How do you go about making learning fun and maintaining student engagement?

We achieve this through continuous innovation and monitoring educational innovation. YouTube has made people less attentive and more demanding, so now you have to engage them in the first few seconds. We also mix the formats and make the scenarios as interesting as possible because we need to always surprise people!

Having to adapt to different audiences is another difficult aspect, as we work with students who are just starting education, students in their thirties who are retraining and leaders in their forties or with even more experience. We convey our messages with humour and rely on gamification for the youngest students. For people who are retraining, the courses need to be very practical, professionalising and allow for knowledge to be applied to profession. The best feedback is when a graduate tells us that they have been able to put their skills to good use in their professional life!

Finally, we rely on adaptive learning so that everyone can advance at their own pace. If a person finishes early, then they can deepen their knowledge, whereas if someone is struggling, an academic mentor will support them.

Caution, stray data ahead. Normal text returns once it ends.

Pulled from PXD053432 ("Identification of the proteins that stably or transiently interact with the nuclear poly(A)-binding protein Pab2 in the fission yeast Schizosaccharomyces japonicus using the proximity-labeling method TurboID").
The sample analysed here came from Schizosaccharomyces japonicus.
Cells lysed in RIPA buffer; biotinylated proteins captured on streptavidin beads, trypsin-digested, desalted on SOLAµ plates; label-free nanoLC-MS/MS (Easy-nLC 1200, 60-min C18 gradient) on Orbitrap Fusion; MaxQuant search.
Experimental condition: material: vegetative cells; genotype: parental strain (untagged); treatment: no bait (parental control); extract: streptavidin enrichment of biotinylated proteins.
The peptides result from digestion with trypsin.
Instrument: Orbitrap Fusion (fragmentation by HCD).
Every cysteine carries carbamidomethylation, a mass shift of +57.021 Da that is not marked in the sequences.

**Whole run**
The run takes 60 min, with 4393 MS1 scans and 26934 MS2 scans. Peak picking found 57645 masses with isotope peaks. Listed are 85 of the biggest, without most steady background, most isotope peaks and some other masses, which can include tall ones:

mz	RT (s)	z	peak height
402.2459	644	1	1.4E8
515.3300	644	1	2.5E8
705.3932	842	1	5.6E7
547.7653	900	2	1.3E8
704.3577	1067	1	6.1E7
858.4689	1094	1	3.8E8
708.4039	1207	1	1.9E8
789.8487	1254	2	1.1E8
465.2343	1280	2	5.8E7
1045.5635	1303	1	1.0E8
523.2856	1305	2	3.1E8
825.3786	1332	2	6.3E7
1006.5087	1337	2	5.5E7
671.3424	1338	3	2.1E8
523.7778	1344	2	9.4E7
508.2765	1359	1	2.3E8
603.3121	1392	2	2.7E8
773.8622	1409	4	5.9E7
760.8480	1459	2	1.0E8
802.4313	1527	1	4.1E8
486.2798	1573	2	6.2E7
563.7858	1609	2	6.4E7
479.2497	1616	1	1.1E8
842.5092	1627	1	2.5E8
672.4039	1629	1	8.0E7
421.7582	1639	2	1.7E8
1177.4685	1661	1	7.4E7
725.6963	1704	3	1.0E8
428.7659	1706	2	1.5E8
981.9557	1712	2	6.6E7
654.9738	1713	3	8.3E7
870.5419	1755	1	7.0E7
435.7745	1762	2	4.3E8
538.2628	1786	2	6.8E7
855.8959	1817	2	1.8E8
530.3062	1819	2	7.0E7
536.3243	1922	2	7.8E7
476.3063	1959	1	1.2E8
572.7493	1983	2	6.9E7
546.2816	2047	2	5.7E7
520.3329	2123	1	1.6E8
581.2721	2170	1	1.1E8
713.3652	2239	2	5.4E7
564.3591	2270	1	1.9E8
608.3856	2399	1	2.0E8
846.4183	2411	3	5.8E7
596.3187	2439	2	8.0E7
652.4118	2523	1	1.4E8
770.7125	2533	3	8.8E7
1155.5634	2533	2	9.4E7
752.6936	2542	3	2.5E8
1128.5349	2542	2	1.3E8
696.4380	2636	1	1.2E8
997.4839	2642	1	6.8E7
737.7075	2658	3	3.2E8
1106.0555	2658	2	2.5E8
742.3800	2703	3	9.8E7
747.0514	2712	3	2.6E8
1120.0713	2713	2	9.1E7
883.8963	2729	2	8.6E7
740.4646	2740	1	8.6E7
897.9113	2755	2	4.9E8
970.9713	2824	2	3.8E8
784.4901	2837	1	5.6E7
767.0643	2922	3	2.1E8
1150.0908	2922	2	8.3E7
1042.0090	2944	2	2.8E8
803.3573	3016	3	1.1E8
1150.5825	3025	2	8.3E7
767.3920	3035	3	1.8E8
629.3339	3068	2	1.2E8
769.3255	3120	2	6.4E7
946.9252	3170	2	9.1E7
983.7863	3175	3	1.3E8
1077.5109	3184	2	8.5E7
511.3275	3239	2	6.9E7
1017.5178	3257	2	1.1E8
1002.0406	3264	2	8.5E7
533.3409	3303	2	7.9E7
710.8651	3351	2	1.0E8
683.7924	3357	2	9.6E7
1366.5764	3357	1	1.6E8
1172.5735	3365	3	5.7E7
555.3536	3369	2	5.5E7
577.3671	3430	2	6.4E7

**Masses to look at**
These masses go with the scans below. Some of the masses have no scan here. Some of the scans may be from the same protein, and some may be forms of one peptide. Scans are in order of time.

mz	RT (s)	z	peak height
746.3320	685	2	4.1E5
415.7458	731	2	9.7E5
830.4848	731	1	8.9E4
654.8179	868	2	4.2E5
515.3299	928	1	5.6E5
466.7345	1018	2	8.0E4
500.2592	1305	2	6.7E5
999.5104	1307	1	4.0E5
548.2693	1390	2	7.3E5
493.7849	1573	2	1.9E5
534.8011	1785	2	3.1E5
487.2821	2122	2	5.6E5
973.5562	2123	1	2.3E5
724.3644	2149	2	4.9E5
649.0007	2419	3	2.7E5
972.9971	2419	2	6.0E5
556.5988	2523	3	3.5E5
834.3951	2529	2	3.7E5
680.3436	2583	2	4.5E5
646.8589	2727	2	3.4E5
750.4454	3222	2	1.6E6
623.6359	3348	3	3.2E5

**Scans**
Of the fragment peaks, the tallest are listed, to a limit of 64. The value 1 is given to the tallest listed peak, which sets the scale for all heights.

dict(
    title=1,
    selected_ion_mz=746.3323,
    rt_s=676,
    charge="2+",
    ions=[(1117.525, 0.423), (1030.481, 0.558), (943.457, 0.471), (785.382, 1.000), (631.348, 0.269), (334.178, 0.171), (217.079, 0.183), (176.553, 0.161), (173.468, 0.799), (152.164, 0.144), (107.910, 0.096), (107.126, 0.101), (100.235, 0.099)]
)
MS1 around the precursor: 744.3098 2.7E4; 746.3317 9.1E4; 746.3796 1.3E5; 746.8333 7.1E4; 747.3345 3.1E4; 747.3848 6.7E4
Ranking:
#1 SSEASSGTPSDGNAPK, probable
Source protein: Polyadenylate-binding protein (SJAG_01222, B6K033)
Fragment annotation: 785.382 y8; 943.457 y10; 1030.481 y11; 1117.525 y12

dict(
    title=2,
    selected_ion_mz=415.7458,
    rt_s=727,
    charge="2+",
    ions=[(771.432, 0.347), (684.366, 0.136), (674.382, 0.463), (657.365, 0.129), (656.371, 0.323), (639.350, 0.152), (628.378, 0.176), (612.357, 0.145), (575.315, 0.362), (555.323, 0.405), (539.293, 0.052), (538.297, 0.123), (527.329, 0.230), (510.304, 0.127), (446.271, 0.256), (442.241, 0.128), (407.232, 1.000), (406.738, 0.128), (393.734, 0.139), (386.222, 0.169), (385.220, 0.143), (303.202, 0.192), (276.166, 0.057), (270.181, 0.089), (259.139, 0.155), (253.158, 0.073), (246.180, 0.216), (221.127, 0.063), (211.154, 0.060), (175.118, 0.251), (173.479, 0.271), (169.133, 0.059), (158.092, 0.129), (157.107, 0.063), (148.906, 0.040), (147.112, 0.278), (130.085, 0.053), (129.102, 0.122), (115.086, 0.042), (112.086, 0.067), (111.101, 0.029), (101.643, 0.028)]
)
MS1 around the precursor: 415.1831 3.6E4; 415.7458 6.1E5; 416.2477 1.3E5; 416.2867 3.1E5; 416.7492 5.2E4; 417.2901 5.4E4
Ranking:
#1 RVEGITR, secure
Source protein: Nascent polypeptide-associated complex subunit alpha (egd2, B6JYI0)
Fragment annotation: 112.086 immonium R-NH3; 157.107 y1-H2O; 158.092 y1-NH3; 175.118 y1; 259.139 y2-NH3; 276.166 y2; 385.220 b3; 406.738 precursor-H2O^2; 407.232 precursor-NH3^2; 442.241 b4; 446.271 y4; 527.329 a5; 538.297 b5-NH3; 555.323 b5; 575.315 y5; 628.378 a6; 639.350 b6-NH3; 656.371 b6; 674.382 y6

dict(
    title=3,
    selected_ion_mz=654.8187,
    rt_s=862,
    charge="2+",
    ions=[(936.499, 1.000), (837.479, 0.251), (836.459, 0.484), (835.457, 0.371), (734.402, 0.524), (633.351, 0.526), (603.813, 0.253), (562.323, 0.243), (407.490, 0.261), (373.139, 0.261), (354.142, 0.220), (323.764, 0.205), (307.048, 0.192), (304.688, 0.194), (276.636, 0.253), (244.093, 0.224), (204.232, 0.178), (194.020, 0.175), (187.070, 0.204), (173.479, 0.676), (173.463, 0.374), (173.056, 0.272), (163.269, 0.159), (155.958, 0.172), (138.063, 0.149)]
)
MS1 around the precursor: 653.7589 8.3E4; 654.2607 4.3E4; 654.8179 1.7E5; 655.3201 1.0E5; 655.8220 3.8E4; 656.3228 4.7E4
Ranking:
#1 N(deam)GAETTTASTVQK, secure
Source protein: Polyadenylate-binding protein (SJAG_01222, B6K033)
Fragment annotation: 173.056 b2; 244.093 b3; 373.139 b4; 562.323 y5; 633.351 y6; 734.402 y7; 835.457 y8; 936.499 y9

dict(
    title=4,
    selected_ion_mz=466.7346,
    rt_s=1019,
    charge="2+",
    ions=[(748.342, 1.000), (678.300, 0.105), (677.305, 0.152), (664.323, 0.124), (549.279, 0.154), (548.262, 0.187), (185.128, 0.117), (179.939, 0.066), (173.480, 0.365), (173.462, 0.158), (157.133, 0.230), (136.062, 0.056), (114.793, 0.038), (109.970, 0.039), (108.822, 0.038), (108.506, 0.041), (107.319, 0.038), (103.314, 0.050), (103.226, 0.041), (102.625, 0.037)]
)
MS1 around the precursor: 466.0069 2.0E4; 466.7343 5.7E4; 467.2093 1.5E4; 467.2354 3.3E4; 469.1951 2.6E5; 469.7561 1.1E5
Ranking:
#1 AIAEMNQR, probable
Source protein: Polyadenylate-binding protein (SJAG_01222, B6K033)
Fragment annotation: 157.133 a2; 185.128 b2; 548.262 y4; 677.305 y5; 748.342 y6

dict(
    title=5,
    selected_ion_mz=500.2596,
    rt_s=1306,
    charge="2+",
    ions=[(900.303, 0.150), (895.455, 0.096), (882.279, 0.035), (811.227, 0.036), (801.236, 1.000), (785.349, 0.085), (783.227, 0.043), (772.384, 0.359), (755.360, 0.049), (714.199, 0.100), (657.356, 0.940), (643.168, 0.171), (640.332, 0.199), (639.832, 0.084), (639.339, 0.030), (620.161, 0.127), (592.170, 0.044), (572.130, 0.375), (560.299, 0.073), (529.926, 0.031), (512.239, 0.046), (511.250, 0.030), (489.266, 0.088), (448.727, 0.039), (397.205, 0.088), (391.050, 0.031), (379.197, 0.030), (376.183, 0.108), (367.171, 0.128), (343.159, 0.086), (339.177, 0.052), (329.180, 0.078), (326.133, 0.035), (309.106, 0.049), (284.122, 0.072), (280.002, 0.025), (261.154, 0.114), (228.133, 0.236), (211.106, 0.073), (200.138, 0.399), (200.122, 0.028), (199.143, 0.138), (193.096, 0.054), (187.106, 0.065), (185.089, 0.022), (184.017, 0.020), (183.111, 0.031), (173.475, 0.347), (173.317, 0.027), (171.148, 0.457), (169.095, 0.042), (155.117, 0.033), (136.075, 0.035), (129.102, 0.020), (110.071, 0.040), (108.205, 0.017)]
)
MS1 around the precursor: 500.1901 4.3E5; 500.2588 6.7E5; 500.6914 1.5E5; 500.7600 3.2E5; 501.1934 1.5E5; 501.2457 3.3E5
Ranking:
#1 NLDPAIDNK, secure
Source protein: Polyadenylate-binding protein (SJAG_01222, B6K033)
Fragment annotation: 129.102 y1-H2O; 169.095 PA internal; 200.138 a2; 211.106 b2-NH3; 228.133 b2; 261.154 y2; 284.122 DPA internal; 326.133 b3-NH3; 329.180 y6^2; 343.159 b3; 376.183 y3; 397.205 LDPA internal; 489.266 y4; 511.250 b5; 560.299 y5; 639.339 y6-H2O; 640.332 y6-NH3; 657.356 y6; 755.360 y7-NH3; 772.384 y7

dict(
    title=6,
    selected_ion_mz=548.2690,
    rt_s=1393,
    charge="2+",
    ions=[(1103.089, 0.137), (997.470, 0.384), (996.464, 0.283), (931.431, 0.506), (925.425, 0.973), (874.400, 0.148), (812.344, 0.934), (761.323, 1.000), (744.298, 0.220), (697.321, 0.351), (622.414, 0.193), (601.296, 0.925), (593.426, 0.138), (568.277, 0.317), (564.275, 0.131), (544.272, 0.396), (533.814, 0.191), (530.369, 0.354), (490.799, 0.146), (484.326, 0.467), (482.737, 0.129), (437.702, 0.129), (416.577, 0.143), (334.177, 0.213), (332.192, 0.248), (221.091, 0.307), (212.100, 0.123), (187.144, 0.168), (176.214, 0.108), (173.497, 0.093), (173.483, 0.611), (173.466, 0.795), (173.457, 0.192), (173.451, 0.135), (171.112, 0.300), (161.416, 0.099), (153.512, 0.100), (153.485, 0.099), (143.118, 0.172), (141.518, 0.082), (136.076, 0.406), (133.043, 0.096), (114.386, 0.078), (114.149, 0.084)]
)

Listening to you, it’s clear that you love your job! What do you like the most?

Indeed. It’s wonderful because we learn every day. We never work on the same content or with the same experts twice and we exchange with people who open our horizons. It’s also very creative. We tell stories and imagine how we could make an activity attractive, fun and original. And, in the end, we see what we’ve brought to life.

If I had to compare my profession to others, I would say it is very similar to the profession of architecture. Architects must also create something (the invention, design and creation side), but it must be achievable, logical and perfectly constructed. I go between being a journalist, an architect, an IT project manager and a co-director on a daily basis. I really enjoy this varied mix of tasks and skills.